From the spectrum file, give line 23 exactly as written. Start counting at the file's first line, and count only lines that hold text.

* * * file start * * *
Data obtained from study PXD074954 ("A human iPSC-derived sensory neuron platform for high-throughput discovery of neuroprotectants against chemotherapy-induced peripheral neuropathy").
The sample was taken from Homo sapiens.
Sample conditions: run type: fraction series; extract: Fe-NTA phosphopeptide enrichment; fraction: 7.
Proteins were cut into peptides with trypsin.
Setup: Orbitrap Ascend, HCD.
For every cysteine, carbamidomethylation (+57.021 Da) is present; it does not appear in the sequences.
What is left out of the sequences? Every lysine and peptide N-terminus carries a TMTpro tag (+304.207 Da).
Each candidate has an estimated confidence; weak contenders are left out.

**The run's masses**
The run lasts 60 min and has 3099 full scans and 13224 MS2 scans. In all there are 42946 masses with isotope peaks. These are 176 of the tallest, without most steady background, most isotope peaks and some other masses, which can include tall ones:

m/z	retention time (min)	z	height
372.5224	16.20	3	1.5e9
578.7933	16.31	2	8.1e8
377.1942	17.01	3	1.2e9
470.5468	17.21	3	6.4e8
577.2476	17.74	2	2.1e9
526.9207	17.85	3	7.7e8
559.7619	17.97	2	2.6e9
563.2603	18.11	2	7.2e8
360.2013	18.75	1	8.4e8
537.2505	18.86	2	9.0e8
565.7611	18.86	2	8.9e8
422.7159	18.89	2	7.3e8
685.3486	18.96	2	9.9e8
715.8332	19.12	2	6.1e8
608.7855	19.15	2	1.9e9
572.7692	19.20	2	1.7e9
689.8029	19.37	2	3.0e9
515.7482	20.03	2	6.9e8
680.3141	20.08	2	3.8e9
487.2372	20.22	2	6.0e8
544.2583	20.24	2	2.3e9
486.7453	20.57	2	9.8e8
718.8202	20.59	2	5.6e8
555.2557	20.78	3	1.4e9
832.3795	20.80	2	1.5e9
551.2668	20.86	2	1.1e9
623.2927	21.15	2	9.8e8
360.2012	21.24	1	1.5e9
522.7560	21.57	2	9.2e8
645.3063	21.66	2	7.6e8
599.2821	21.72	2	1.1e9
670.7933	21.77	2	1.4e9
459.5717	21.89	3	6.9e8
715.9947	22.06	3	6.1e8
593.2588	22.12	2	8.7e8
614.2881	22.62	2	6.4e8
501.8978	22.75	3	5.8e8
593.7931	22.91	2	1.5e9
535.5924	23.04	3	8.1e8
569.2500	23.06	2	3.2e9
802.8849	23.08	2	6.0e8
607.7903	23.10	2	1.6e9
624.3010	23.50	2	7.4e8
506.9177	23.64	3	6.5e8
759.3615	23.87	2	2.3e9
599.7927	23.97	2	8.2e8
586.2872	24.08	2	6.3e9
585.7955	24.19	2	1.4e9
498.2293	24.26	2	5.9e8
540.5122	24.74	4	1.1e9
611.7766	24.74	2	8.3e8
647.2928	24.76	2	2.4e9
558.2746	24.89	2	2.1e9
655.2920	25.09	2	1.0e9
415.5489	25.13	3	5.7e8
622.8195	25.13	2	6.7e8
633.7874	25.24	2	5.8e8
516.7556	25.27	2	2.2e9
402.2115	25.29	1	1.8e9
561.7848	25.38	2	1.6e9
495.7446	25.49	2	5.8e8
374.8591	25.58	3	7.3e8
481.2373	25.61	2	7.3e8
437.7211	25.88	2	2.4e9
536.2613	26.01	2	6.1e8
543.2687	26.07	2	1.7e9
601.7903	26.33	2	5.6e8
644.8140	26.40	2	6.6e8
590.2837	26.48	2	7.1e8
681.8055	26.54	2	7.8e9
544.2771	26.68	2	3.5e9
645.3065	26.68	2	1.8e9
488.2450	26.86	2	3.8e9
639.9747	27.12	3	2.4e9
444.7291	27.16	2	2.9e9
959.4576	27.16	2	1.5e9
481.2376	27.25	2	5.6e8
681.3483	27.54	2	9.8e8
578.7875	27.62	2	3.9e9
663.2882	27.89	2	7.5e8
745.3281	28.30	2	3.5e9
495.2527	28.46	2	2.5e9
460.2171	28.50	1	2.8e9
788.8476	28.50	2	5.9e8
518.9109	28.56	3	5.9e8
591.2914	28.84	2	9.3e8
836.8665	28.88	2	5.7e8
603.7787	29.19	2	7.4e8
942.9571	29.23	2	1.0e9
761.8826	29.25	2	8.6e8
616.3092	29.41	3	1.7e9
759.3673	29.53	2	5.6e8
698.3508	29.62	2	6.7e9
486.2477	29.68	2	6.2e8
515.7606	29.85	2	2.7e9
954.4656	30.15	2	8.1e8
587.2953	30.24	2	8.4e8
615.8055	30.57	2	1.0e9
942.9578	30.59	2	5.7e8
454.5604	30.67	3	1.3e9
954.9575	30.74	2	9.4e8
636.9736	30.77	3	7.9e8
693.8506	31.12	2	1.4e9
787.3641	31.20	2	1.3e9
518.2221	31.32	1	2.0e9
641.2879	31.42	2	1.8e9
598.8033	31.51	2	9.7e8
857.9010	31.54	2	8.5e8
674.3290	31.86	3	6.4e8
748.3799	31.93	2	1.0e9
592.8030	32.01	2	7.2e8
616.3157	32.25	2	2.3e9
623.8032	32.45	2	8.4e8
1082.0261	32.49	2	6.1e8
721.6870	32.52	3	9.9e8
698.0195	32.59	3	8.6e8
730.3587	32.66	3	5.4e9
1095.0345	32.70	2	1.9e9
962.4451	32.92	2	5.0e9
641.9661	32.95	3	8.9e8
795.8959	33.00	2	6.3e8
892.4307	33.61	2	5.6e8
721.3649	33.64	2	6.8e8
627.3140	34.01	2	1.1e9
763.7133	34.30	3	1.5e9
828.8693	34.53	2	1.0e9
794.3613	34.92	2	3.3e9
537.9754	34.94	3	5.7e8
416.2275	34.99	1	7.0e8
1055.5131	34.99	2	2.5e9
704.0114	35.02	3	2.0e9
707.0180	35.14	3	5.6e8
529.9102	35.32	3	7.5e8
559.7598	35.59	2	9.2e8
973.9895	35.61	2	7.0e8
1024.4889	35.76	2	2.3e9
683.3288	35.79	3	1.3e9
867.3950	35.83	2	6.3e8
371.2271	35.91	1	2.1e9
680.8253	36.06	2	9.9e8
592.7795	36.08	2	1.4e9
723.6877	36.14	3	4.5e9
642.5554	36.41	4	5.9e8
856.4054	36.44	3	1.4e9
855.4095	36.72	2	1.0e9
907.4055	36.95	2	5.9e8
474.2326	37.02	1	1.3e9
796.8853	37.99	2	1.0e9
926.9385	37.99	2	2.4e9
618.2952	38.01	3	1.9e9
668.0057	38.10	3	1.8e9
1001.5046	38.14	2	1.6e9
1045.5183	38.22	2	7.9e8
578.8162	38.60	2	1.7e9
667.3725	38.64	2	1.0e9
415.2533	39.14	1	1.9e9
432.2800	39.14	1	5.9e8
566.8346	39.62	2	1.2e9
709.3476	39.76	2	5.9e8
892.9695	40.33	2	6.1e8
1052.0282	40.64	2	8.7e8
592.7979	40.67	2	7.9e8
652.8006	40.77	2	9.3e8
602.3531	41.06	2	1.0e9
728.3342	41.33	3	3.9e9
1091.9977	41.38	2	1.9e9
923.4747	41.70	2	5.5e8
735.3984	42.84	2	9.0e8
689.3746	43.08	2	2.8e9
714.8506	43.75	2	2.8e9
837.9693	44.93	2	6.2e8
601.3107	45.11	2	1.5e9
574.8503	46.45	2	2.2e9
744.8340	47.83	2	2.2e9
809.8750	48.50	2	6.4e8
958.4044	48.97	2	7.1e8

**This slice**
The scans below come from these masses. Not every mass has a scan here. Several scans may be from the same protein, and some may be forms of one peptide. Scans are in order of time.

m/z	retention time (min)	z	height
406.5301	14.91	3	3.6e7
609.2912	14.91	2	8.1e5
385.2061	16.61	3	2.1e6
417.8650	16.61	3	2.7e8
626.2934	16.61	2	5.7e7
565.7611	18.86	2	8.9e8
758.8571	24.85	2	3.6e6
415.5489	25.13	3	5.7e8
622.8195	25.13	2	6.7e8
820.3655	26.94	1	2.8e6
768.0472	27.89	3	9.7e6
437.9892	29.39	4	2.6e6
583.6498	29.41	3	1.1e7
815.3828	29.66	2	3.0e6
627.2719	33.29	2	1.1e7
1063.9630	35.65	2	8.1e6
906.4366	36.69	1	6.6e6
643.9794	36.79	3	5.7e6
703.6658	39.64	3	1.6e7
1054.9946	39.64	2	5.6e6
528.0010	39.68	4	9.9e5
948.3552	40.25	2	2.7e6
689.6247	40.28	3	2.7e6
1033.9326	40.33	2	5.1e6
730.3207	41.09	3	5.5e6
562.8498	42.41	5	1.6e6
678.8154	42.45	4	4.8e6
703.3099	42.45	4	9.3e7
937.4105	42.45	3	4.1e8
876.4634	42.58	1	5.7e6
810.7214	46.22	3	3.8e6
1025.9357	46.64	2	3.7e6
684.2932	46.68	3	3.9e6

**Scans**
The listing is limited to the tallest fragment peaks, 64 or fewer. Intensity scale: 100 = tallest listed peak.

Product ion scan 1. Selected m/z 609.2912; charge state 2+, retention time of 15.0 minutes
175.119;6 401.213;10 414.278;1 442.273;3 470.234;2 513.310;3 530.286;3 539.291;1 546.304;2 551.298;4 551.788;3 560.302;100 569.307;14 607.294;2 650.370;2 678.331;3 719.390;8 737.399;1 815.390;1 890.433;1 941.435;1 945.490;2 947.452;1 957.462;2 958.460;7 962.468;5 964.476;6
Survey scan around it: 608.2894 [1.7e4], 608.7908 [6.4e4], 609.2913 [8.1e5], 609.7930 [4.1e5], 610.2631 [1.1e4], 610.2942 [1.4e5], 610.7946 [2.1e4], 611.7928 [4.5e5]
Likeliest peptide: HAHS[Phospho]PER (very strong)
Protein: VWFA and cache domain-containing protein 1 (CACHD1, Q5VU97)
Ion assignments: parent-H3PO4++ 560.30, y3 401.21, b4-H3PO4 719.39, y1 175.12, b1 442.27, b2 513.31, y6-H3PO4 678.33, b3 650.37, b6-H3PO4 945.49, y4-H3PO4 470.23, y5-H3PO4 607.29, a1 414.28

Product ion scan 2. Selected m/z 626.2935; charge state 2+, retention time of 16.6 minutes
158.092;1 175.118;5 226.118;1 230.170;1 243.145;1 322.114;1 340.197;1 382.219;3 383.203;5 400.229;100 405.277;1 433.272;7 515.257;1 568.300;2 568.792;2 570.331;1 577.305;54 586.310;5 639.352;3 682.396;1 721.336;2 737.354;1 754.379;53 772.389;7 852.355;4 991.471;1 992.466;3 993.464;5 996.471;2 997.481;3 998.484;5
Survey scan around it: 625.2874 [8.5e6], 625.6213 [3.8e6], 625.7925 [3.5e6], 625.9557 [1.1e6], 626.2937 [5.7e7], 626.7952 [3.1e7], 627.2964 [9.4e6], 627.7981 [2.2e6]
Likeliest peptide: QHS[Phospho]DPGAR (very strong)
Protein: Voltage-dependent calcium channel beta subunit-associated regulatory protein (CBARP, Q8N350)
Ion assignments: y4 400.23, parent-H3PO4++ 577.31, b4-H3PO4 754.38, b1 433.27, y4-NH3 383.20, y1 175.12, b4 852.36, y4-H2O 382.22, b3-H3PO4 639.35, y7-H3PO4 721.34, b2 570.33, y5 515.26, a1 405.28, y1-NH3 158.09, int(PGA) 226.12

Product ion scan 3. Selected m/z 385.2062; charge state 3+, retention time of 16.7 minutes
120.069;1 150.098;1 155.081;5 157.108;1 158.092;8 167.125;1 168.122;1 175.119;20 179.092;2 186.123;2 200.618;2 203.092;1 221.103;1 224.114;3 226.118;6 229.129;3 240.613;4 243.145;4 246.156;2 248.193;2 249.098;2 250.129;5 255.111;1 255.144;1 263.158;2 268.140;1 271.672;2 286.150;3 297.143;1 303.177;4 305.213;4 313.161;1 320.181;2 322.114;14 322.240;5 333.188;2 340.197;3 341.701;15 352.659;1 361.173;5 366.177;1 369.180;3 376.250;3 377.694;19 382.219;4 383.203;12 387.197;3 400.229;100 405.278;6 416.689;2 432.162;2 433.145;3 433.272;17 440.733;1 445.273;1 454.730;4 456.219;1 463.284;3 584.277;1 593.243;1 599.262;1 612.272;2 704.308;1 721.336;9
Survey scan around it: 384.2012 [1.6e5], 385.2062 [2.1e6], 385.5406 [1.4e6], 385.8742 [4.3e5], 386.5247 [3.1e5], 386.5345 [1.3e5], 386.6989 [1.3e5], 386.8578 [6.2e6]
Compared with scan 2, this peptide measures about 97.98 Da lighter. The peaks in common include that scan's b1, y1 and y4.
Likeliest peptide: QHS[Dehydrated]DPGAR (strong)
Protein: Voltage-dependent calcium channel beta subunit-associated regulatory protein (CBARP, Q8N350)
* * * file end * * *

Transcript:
422.7159	18.89	2	7.3e8